by Peter Ackroyd
(Nan A. Talese/Doubleday, $25.95)
Reviewed by Larry Cox
Even though Charlie Chaplin was, without a doubt, one of the most famous entertainers of all time, very little is actually known about his origins. No certificate of his birth or entry in a baptism registry has ever been found. He is believed to have been born off Walworth Road in London on or about April 16, 1889. Chaplin would later confide to friends that he wasn’t even certain of the identity of his biological father. In the vernacular of the period, he may have been a love child.
His mother, Hannah, was mentally ill and spent most of her adult life in institutions. Charlie and his half-brother, Syd, bounced around from charity homes to workhouses. Charlie began his working career as a clog dancer when he joined the Eight Lancashire Lads. After several tours, the group arrived in the United States in 1910. With Syd acting as his manager, Charlie began making films at Keystone Studios. Within a decade of his arrival in America, he had become one of the nation’s most popular motion picture stars.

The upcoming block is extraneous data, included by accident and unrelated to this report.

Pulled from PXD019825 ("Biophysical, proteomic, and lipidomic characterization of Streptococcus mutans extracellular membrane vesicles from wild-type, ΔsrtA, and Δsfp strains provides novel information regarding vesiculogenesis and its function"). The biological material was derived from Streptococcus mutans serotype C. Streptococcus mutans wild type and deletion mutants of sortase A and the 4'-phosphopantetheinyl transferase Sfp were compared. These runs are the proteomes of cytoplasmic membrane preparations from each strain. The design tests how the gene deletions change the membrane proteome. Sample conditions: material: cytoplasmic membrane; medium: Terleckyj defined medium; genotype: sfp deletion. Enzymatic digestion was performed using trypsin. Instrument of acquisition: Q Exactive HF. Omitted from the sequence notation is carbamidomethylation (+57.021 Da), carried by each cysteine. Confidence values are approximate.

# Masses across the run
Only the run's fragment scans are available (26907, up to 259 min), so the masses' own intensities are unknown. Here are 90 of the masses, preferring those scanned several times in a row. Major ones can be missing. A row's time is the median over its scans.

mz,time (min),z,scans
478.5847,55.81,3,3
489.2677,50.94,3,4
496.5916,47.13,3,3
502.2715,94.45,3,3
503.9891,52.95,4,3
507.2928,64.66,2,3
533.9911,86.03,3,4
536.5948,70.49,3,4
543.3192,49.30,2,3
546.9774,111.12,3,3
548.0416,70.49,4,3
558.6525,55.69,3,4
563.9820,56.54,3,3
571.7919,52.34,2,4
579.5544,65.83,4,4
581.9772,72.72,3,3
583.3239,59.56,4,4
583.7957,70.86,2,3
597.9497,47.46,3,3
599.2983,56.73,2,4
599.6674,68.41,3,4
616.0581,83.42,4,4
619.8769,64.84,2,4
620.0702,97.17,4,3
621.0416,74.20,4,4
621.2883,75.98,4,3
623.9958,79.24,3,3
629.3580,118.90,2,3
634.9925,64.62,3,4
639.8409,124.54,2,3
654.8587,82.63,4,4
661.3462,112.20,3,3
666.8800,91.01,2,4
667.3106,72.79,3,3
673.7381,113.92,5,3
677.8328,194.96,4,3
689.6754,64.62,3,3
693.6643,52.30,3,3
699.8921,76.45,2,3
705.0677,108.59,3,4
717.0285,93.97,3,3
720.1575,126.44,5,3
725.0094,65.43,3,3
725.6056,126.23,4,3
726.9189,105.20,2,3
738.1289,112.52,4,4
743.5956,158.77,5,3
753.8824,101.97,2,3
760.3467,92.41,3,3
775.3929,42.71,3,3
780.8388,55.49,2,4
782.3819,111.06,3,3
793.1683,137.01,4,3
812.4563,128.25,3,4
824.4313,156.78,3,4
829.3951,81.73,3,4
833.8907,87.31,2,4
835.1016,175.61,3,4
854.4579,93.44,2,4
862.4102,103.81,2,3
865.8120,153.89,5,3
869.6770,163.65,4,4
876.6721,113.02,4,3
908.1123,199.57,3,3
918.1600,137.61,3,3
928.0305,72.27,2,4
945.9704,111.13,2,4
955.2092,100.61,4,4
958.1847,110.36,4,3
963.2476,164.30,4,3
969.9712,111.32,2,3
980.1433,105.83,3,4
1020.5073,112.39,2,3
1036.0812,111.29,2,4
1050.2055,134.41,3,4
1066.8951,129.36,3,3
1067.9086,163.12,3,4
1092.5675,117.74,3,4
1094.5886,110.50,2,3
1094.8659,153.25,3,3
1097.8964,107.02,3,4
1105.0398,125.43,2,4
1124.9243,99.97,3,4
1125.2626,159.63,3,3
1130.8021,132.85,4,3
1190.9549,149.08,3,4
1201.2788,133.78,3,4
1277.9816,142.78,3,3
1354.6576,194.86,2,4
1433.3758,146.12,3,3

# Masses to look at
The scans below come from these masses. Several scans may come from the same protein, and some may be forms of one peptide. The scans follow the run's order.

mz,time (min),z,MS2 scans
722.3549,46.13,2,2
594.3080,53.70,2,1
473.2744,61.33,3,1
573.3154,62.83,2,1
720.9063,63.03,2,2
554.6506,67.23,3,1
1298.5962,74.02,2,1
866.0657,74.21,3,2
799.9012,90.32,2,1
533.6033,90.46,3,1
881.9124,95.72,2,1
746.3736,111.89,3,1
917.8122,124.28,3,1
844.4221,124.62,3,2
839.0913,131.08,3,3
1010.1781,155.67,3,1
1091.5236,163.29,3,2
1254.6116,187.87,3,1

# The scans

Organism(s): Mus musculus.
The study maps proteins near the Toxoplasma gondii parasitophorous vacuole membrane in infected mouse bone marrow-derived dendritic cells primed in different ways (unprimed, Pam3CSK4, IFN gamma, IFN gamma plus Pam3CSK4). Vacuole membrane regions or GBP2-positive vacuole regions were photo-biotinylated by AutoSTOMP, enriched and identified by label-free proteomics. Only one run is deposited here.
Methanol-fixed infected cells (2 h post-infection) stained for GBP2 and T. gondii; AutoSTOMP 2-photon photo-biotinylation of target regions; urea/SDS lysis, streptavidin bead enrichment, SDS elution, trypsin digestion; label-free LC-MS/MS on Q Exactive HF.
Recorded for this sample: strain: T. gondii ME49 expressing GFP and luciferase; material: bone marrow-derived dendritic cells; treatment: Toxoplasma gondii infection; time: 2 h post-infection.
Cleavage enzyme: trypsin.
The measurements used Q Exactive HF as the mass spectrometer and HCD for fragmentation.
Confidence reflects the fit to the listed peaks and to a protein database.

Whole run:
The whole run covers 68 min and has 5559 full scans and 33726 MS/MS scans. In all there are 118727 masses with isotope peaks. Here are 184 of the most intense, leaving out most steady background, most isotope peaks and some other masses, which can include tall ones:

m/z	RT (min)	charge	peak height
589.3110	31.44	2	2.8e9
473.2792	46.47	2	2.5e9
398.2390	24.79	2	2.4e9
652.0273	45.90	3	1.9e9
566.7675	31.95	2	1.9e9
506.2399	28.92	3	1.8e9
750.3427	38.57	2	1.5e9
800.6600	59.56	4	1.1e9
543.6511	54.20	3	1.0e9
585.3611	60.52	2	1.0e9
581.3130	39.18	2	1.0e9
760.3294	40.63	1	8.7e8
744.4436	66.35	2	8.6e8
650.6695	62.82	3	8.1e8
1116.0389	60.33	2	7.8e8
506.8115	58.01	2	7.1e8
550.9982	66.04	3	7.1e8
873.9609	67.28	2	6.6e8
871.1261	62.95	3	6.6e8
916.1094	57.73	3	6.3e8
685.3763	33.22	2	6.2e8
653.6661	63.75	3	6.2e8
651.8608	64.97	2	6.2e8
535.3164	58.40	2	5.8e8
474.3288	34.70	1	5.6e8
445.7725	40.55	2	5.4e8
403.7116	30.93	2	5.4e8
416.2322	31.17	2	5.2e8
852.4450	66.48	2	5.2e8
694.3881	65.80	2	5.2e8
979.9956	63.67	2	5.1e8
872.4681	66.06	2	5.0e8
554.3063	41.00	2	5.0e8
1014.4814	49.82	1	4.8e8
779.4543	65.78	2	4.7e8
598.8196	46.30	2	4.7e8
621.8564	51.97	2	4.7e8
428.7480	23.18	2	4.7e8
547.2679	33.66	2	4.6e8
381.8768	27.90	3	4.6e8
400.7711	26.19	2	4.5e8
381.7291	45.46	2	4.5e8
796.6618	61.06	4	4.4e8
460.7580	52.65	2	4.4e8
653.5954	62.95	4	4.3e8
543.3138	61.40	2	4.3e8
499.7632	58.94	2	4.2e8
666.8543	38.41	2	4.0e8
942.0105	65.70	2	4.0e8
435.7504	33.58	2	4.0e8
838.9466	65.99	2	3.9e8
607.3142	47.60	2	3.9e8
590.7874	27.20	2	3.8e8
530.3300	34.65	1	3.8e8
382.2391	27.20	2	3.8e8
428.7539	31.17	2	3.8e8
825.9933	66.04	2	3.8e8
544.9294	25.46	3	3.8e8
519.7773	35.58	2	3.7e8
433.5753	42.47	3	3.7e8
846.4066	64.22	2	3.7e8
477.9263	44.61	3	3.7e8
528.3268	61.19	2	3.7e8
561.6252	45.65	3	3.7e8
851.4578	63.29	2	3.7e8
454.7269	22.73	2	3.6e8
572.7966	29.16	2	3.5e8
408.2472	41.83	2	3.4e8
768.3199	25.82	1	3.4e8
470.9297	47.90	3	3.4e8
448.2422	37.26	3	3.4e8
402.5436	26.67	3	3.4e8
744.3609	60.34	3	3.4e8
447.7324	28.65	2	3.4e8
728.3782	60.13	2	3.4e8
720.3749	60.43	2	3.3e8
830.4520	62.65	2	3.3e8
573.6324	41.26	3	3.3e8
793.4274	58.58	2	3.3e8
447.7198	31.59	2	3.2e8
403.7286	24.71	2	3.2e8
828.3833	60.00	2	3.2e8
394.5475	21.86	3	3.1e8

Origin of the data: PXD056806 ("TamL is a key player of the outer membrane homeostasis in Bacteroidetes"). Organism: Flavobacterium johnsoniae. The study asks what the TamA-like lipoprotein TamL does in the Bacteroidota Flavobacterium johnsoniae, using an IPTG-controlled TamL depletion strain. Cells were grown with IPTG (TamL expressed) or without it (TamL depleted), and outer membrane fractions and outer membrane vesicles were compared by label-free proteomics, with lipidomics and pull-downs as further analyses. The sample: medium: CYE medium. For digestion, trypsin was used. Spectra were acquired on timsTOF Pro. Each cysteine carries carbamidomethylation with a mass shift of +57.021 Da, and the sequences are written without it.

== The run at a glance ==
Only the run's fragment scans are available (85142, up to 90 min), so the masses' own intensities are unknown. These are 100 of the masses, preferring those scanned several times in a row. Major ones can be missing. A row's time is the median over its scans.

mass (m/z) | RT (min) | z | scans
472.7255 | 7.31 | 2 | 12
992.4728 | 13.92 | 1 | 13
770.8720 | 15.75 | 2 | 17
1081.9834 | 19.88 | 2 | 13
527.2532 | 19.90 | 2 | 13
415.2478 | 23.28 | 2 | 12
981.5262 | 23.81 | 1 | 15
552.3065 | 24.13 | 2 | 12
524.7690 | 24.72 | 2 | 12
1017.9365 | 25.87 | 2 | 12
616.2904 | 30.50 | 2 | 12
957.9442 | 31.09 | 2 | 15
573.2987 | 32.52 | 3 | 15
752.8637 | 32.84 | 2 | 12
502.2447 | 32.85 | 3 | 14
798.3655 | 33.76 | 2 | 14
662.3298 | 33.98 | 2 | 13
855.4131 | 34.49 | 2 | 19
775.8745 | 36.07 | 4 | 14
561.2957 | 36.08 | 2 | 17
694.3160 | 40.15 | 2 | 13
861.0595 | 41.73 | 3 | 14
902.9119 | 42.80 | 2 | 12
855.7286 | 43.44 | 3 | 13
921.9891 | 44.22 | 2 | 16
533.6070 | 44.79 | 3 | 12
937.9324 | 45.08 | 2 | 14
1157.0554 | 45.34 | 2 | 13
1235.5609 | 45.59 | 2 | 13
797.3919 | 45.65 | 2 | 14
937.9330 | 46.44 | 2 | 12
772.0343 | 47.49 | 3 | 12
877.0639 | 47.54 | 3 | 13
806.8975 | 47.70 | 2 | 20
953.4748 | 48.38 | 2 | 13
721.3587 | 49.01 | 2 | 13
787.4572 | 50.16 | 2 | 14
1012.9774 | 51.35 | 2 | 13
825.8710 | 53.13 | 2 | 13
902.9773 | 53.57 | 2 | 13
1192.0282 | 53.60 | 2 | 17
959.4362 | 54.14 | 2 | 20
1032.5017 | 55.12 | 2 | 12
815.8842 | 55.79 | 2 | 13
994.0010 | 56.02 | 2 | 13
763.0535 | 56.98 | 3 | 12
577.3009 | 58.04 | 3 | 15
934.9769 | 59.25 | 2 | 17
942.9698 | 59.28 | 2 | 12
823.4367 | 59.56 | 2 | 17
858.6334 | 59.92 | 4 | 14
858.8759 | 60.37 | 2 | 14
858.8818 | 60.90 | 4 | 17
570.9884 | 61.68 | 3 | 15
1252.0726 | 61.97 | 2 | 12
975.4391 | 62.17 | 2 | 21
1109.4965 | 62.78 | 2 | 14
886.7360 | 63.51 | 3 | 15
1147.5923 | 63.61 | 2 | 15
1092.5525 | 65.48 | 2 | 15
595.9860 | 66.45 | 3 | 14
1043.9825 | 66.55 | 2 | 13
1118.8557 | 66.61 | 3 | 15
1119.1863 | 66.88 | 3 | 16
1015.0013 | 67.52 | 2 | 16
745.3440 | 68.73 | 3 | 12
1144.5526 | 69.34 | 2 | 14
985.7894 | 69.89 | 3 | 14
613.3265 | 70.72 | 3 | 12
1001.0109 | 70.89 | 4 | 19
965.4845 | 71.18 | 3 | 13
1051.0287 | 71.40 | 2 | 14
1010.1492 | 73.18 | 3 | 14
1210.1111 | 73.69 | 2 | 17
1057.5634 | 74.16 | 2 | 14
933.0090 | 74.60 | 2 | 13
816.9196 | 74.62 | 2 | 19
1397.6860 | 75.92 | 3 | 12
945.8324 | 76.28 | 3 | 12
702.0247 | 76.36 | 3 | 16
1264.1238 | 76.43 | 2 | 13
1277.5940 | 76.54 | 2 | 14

Best-selling biographer Peter Ackroyd focuses on Chaplin and his often controversial life. In addition to documenting many of his classic films, Ackroyd traces the actor from his humble theatrical beginnings in music halls to his work in Hollywood, which earned him an honorary Academy Award in 1972 and a knighthood three years later.
Chaplin’s image still is instantly recognized throughout the world, although he died some 37 years ago. Chaplin was a complex man, especially in his relationships with women. He was married four times and fathered 11 children. Ackroyd sorts out Chaplin’s personal life as well as his professional one.
Ackroyd’s brief but engaging book offers fresh revelations about one of the most familiar faces of the past century and brings the “Little Tramp” vividly to life once again.